Muftah is again pleased to present another exclusive excerpt from Dr. Arshin Adib-Moghaddam’s latest book, On the Arab Revolts and the Iranian Revolution: Power and Resistance Today, published by Bloomsbury in October 2013. Previous excerpts can be found here and here.
These extracts, specially selected and made available to Muftah by the author himself, are part of an ongoing Special Issue here at Muftah, featuring numerous cultural, political, and popular analyses entitled, “The Arab Spring – Three Years On.”
In this excerpt, Adib-Moghaddam takes aim at renowned Marxist philosopher, political theorist, and cultural critic, Slavoj Žižek, who he charges “has been a prolific opponent of liberals ideas, especially when it comes to contentious issues such as immigration and Islam.” In Adib-Moghaddam’s view, rather than being able to accurately and honestly assess or “appreciate the wonderfully interwoven experiences of resistance,” Žižek’s own critique of Western liberalism suffers from tacit nativism.
Muftah readers interested in purchasing Adib-Moghaddam’s book can receive a 35% discount by entering the code GLR 9XR at www.bloomsbury.com.
Slavoj Žižek’s Europe, the Left and Islam
… Žižek seems to be concerned about liberal acknowledgement of “otherness,” especially the liberal tendency to tolerate the “violence” of “Muslims.” “For the Western liberal,” he writes, there is the “problem of the brutal and vulgar anti-Semitic and antichristian caricatures that abound in the press and schoolbooks of Muslim countries.” No reference is given. Elsewhere, Žižek attacks “Muslims” for reacting to caricatures of the prophet Muhammad published by the Danish newspaper Jyllands-Posten: “Some of the Western partisans of multiculturalist tolerance” are criticized for displaying understanding for the Muslim reaction and their “murderous violence at first aimed at Denmark, but then expanding to the whole of Europe and the West.”[i] According to Žižek, this “Muslim rage” should not be seen within the context of imperialism, the occupation of Palestine, anti-Americanism, etc. Liberals are merely presenting such contexts as apology and to divert attention away from the “TRUE cause,” that is Islam as a whole. Citing Oriana Fallaci, whose writings must be deemed racist even by the most tolerant standards of contemporary intellectual thought, Žižek concludes that the “enemy is not the political misuse of Islam, but Islam itself. The danger from within is the compromising attitude predominant in Europe.”[ii]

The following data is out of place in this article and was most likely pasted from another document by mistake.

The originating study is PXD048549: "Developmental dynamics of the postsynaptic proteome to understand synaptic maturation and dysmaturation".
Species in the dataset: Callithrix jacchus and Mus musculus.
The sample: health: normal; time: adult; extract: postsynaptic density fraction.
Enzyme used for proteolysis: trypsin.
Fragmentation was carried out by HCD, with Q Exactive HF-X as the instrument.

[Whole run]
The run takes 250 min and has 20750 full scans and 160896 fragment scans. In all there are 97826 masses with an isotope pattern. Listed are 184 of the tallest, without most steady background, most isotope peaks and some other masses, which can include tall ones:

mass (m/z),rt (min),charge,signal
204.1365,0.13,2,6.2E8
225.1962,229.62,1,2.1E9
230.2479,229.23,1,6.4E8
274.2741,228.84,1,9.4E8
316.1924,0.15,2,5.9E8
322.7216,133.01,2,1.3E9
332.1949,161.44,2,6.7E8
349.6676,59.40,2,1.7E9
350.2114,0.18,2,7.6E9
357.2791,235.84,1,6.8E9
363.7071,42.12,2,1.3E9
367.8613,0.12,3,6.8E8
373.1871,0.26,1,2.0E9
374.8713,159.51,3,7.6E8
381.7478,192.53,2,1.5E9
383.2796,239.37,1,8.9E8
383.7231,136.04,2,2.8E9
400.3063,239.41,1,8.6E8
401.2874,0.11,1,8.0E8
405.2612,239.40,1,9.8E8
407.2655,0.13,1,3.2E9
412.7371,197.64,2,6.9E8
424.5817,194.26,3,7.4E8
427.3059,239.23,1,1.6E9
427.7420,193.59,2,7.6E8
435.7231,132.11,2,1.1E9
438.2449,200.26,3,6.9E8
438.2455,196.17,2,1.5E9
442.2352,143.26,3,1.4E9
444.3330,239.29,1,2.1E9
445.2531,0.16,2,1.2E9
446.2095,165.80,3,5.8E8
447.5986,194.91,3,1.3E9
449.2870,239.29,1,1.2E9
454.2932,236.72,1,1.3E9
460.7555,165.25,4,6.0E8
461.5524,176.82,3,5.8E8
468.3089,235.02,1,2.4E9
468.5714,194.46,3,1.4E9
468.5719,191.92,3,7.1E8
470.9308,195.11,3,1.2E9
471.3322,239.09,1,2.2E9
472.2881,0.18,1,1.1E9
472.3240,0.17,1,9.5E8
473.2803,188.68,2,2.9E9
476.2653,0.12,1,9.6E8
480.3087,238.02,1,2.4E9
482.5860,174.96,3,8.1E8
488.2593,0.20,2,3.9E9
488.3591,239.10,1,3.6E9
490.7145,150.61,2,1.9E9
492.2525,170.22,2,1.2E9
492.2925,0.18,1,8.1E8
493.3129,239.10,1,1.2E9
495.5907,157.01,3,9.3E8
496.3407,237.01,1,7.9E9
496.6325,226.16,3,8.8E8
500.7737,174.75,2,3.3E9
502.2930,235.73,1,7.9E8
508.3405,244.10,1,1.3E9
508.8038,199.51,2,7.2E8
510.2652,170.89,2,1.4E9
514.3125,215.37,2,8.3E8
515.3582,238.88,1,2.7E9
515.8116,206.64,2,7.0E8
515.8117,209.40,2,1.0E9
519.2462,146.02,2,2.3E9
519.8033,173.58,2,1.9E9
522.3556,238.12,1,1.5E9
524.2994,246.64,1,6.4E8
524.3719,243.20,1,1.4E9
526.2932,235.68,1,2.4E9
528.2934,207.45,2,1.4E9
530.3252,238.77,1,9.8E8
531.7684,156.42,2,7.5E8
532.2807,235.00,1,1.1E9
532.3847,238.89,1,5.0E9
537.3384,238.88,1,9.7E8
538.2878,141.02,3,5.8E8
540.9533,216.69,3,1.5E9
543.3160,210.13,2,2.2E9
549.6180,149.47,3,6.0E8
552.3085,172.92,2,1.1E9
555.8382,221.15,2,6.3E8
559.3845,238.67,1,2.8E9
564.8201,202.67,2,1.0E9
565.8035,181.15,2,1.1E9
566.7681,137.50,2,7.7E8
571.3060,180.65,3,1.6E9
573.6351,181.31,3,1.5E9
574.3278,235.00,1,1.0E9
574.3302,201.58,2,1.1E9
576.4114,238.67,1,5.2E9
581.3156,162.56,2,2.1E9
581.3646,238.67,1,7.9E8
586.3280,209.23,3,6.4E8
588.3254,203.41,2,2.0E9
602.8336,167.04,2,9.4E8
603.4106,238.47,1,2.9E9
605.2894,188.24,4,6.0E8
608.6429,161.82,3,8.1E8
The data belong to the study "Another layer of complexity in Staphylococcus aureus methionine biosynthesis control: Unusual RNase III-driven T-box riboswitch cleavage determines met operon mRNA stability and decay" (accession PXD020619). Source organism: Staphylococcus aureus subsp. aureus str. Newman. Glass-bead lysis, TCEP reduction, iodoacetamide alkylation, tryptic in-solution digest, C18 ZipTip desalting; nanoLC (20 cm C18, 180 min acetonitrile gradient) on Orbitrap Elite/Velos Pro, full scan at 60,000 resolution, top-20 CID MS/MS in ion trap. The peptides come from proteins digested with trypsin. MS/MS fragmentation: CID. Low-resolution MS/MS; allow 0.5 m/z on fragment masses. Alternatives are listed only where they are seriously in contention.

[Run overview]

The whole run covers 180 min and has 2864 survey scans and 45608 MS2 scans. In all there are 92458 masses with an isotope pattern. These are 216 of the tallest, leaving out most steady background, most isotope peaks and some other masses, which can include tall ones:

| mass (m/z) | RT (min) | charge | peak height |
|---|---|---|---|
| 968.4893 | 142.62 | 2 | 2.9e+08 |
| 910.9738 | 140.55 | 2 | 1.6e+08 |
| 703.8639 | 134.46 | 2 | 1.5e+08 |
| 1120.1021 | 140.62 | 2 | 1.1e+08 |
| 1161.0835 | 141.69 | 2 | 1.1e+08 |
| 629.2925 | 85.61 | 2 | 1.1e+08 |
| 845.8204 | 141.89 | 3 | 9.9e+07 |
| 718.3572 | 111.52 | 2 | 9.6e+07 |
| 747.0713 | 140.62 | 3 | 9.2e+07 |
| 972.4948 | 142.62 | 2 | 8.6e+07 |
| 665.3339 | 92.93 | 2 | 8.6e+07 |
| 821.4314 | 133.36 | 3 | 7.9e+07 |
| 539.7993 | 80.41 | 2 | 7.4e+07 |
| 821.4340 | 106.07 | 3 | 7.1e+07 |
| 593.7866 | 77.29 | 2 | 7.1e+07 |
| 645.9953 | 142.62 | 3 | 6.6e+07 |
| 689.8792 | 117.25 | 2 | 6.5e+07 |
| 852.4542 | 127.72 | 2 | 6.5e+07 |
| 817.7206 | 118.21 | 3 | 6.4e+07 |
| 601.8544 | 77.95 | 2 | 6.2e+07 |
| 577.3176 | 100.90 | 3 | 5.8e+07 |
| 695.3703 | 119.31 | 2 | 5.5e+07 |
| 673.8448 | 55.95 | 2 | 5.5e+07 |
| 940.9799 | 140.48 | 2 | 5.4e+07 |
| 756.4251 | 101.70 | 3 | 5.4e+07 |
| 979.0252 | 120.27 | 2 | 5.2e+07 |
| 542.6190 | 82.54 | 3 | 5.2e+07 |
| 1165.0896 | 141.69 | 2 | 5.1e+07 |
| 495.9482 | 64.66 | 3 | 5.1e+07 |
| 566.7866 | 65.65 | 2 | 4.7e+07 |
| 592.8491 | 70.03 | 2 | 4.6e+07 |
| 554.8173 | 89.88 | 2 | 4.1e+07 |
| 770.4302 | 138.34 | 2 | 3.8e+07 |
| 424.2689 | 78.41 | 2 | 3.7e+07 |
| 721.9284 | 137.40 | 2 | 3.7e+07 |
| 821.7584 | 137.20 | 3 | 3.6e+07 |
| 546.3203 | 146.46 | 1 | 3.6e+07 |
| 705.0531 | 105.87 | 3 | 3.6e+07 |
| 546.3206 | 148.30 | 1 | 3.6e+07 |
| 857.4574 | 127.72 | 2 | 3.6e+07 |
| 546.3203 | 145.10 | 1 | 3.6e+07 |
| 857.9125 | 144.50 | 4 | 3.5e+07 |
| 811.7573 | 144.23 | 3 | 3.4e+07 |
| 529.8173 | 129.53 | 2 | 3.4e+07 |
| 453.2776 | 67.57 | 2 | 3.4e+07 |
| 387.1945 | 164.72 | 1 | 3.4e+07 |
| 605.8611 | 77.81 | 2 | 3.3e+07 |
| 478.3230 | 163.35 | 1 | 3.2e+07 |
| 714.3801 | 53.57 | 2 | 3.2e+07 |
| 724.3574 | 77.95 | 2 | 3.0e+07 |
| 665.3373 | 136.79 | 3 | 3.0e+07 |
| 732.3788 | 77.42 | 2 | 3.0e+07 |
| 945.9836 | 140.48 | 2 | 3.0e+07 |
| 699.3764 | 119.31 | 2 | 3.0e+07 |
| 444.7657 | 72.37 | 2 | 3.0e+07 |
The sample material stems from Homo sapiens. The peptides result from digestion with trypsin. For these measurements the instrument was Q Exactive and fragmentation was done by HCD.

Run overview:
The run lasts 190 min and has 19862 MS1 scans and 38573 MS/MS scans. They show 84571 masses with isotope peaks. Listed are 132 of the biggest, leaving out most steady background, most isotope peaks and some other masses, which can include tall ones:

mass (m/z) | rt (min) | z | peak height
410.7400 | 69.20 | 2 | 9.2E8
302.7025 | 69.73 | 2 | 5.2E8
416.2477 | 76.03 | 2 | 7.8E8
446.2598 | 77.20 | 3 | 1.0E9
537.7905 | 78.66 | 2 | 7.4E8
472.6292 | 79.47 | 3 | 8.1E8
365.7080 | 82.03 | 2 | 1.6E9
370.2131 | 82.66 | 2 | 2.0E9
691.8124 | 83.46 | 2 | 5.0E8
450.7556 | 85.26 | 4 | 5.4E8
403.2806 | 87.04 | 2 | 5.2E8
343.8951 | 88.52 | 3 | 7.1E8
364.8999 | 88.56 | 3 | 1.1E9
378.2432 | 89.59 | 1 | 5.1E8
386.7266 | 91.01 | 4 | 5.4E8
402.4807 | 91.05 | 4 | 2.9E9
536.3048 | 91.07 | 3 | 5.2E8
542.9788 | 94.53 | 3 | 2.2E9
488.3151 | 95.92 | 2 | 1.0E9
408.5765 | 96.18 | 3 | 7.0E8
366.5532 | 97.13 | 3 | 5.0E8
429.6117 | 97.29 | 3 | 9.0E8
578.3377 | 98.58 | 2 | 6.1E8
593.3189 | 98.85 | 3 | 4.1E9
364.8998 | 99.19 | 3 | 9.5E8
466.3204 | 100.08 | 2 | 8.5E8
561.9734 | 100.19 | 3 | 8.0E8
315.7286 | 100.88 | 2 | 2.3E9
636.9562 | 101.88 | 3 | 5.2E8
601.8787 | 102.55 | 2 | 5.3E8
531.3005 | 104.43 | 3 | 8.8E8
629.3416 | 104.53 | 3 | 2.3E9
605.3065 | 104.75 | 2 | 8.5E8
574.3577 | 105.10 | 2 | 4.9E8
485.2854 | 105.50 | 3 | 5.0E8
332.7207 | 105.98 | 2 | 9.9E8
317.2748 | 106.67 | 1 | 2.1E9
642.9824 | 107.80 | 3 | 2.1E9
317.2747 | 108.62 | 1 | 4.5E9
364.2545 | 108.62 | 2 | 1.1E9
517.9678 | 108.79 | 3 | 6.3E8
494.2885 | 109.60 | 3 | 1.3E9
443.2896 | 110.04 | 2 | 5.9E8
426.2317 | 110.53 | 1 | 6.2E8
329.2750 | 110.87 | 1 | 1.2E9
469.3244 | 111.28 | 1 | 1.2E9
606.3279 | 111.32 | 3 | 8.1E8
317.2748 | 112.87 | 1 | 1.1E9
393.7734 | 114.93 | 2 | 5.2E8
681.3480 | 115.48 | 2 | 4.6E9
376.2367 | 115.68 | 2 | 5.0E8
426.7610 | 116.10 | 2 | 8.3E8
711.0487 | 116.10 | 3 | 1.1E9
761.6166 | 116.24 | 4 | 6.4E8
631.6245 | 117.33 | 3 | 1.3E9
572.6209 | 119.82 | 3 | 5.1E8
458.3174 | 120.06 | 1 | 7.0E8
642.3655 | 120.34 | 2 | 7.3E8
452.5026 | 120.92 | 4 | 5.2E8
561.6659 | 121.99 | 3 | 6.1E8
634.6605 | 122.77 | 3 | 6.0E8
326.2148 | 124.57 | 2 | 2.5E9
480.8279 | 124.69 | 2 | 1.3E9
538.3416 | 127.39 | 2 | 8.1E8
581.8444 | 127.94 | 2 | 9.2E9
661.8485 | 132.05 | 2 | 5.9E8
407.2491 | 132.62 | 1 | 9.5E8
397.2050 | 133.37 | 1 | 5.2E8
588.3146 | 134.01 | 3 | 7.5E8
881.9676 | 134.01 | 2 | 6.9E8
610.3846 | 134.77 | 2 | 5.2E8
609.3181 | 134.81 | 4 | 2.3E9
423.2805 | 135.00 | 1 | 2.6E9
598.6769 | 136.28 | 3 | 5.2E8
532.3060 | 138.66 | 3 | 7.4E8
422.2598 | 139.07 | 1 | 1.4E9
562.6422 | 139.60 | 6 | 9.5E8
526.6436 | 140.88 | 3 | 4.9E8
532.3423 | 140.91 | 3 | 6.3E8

From the perspective of Žižek, then, Islam and multicultural liberalism are two sides of the same coin. Effectively, he is calling for a politics of identity that would evaporate cultural differences in a strange mixture of Eurocentric communism and populist belletristic. Here lies the poverty of his argument. He is attempting to recover particularly “European” norms and symbols in the name of a communist universality. But as a communist he is meant to argue the other way around: from the universality to the ways the European experience fits into it, from the international to the local. By starting with a warped understanding of European-ness he is essentialising what it means to be European a priori. As such, he is denying what Said aptly called “overlapping territories” or what we have worked out as dialectics via Fanon and Sartre.[iii] Žižek reveals himself as neither a Marxist nor a humanist, but as a Christian-democratic conservative.